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Welcome to Congressman Larry Bucshon

Representing the 8th District of Indiana

Dr. Bucshon Votes to Secure Key Tax Cuts for Hoosiers

December 21, 2015
Press Release

(WASHINGTON, DC) – Eighth District Congressman Larry Bucshon, M.D. released the following statement regarding key legislation passed through the House last week that permanently extends critical tax cuts for Hoosier families and businesses. The legislation also includes a two year delay of the 2.3 excise tax levied on medical devices to help pay for the Affordable Care Act.

“Despite disingenuous claims by some who opposed this legislation to fight for tax increases, maintaining current tax policy by renewing these tax breaks, like we do every year, does not increase the deficit,” said Bucshon. “This important legislation has significant policy wins that make life easier for Hoosier families who are trying to plan for the future. It delays the medical device tax that is hampering life-saving innovation and permanently extends a provision that helps farmers and small businesses plan large expenditures on equipment so they can invest in our local communities.  Most importantly, it keeps more money in the pockets of taxpayers and away from bureaucrats in Washington, D.C.”


Key inclusions:

  • Additional child tax credit made permanent.
  • Extension of tax-free distributions from individual retirement plans for charitable purposes.
  • Extension and modification of research credit.
  • Extension and modification of increased expensing limitations and treatment of certain real property as section 179 property. The provision permanently extends the small business expensing limitation and phase-out amounts in effect from 2010 to 2014 ($500,000 and $2 million, respectively). These amounts currently are $25,000 and $200,000, respectively. This allows small businesses and the agriculture industry to plan large expenditures on equipment encourages economic activity in rural areas.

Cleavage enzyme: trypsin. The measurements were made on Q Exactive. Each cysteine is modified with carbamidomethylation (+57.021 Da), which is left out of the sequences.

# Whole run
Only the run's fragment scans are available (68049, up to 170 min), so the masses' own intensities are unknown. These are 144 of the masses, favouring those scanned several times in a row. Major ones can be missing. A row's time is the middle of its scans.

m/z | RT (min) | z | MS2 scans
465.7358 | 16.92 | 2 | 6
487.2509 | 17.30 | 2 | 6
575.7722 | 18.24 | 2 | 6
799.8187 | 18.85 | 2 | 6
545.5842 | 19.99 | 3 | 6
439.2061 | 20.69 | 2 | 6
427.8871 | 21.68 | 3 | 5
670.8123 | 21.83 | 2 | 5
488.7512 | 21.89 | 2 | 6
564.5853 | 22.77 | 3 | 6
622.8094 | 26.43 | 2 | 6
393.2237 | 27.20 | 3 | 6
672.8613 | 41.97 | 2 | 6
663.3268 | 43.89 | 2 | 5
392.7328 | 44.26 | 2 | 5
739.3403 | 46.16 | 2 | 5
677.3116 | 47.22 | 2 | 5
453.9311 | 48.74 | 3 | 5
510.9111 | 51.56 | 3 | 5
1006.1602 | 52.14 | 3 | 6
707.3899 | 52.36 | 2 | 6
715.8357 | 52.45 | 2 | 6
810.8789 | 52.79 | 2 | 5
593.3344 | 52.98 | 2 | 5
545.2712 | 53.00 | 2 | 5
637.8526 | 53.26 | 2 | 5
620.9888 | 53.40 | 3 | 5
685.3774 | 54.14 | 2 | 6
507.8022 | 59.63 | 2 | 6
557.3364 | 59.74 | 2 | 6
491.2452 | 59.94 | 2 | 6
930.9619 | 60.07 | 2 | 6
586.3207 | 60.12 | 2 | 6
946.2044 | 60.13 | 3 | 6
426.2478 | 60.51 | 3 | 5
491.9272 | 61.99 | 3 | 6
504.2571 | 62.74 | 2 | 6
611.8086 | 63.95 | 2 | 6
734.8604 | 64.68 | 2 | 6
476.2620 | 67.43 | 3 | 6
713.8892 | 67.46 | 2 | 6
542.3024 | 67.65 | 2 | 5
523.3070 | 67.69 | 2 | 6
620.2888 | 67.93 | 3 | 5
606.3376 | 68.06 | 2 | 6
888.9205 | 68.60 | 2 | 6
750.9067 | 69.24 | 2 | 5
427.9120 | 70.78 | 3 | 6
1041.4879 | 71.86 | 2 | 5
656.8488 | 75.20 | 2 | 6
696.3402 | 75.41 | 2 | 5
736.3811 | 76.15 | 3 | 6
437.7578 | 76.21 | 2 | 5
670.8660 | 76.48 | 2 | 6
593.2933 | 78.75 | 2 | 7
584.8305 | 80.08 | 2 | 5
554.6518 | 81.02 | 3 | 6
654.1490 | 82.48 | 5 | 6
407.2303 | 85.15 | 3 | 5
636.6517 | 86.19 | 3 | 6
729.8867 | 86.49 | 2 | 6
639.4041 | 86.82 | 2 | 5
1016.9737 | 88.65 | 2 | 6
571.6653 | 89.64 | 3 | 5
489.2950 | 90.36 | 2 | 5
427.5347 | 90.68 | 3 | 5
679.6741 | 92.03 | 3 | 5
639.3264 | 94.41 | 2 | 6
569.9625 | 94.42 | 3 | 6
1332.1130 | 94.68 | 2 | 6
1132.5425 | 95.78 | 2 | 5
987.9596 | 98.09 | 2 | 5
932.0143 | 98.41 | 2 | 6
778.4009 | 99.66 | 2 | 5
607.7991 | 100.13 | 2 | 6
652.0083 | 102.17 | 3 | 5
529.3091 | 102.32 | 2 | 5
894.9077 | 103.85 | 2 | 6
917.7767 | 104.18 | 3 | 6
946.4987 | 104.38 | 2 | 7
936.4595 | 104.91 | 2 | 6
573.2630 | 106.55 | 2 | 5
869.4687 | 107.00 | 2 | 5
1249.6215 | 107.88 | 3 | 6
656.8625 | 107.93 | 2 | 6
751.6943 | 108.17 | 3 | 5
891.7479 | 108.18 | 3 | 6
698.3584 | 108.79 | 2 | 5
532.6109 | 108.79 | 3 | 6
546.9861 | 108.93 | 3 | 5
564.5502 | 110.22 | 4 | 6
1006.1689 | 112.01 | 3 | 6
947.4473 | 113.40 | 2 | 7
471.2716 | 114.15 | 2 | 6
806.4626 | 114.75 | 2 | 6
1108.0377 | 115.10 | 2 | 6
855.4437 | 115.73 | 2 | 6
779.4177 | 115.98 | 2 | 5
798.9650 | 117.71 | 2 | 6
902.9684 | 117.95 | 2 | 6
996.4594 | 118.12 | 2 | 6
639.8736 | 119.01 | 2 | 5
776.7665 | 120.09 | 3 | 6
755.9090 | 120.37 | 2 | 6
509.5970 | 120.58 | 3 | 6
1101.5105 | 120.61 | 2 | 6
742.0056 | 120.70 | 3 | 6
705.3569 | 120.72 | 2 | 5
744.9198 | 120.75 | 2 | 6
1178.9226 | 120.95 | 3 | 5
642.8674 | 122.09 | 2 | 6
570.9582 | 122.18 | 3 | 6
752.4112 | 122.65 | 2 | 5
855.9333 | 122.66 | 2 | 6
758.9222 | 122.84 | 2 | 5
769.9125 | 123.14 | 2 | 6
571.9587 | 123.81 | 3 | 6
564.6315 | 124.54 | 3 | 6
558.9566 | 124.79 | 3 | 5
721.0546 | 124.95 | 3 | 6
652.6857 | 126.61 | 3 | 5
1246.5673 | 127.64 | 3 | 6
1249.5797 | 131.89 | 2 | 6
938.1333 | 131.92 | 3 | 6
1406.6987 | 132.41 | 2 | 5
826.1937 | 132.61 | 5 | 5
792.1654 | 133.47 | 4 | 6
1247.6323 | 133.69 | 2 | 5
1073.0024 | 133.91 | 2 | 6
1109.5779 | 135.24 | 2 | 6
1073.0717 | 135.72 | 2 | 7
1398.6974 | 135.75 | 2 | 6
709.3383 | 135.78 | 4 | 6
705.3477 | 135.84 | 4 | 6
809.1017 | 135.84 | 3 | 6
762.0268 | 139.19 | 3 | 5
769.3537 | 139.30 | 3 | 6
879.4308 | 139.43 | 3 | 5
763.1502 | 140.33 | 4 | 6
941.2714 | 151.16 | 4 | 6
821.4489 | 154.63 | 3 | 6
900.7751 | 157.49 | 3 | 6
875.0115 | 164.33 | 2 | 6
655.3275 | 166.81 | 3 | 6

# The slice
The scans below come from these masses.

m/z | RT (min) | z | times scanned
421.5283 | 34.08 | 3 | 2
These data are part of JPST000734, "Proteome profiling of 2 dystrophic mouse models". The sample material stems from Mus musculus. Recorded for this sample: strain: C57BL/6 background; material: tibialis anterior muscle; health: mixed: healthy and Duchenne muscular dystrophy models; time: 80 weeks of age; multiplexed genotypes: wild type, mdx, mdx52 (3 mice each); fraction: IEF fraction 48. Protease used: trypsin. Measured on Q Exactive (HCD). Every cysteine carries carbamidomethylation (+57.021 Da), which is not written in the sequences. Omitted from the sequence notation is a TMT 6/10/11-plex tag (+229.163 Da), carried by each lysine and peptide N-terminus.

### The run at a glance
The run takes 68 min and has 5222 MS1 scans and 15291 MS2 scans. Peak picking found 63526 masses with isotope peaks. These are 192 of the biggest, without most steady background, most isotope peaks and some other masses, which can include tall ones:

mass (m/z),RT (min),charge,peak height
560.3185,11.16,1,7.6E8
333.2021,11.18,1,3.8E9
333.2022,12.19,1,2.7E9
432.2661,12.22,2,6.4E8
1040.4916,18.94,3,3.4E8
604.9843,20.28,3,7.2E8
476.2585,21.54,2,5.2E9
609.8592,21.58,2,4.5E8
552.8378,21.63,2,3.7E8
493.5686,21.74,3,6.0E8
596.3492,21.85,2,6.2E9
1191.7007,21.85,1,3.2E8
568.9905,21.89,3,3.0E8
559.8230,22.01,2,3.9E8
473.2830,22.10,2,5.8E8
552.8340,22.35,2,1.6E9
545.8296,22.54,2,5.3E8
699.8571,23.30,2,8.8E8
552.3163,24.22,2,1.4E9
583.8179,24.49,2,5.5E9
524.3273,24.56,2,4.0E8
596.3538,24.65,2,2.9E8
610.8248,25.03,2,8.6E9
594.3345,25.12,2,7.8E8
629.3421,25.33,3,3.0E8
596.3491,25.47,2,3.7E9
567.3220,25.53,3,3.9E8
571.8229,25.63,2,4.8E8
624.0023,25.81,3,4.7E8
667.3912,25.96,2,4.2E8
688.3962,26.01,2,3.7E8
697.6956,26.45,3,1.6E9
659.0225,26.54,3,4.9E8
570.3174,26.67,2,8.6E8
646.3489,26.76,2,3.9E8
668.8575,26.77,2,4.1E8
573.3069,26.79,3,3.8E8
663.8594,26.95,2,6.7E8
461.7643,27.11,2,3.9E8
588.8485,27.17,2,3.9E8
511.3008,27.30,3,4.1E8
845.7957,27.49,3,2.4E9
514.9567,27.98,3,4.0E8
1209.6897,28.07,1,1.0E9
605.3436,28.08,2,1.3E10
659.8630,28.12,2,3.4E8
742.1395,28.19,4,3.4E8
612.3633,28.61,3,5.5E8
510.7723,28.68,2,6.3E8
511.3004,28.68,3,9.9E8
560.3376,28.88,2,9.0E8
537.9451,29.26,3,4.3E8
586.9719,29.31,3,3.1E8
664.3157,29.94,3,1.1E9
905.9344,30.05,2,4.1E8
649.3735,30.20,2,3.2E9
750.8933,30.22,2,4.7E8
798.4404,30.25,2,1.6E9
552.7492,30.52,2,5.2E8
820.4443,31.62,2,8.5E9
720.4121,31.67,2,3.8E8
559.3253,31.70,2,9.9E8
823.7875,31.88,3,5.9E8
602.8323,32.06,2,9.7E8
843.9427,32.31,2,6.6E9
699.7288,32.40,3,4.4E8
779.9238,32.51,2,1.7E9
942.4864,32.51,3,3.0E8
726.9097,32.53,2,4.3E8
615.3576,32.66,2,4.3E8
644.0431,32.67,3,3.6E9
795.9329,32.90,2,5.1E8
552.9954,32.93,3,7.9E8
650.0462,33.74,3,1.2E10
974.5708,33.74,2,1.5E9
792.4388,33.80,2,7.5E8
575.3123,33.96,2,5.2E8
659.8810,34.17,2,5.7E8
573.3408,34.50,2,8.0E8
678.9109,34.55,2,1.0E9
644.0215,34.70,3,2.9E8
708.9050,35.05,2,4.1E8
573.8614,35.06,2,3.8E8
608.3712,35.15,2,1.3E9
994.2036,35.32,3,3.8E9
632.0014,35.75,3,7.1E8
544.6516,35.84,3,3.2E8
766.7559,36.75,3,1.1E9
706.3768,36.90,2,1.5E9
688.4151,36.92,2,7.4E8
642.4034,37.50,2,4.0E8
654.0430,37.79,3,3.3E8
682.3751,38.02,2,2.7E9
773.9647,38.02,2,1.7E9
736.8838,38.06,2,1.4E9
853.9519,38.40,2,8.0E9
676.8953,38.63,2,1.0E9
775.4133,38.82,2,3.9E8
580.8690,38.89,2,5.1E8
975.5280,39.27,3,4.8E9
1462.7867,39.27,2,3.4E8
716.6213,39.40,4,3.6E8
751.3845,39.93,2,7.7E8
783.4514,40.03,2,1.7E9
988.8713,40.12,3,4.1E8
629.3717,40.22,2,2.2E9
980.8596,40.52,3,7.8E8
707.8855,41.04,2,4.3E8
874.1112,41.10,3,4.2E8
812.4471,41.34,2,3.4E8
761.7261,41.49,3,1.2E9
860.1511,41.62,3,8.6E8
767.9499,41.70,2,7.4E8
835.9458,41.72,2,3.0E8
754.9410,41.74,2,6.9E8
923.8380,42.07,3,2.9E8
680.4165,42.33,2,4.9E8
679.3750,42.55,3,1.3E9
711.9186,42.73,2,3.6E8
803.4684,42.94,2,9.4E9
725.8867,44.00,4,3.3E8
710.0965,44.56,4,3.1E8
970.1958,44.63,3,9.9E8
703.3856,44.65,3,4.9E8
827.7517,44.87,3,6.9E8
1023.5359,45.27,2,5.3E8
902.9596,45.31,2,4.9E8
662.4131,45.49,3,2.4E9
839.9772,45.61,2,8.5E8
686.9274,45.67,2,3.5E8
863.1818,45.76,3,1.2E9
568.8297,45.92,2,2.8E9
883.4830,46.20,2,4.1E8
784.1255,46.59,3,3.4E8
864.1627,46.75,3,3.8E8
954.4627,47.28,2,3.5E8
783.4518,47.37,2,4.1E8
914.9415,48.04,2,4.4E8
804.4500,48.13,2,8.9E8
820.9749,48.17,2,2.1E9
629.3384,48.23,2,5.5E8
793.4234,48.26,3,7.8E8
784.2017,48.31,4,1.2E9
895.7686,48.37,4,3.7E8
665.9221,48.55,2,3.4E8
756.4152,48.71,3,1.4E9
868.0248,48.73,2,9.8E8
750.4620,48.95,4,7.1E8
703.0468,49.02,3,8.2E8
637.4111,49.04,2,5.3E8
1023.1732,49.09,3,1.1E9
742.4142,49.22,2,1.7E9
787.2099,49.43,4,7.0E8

• Extension of above-the-line deduction for qualified tuition and related expenses.
  • Extension of mine rescue team training credit. The provision extends through 2016 the mine rescue team training tax credit. Employers may take a credit equal to the lesser of 20 percent of the training program costs incurred, or $10,000.
  • Extension of election to expense mine safety equipment.
  • Two year delay of the medical device excise tax. The provision provides for a two year moratorium on the 2.3-percent excise tax imposed on the sale of medical devices. The tax will not apply to sales during calendar years 2016 and 2017.
  • Prevention of retroactive claims of earned income credit after issuance of social security number.
  • Prevention of retroactive claims of child tax credit.
  • IRS employees prohibited from using personal email accounts for official business.
  • Release of information regarding the status of certain investigations.
  • Administrative appeal relating to adverse determinations of tax-exempt status of certain organizations.
  • Termination of employment of Internal Revenue Service employees for taking official actions for political purposes.
  • Educator Tax Deduction. For the first time, the tax extender package permanently extends the educator tax deduction, indexes the deduction cap to inflation, and includes professional development as a deductible expense. This permanent extension will provide relief to educators across the country that incur out-of-pocket expenses on classroom supplies and professional development. It helps ensure each educator has the resources, mentoring, and support professional needs so they can inspire students’ natural curiosity, imagination, and love of learning.

Congressman Larry Bucshon, M.D. is a physician and Republican member of the House Energy and Commerce Committee serving his third term representing Indiana's 8th Congressional district. The 8th District of Indiana includes all or parts of Clay, Crawford, Daviess, Dubois, Gibson, Greene, Knox, Martin, Owen, Parke, Perry, Pike, Posey, Spencer, Sullivan, Vanderburgh, Vermillion, Vigo, and Warrick counties.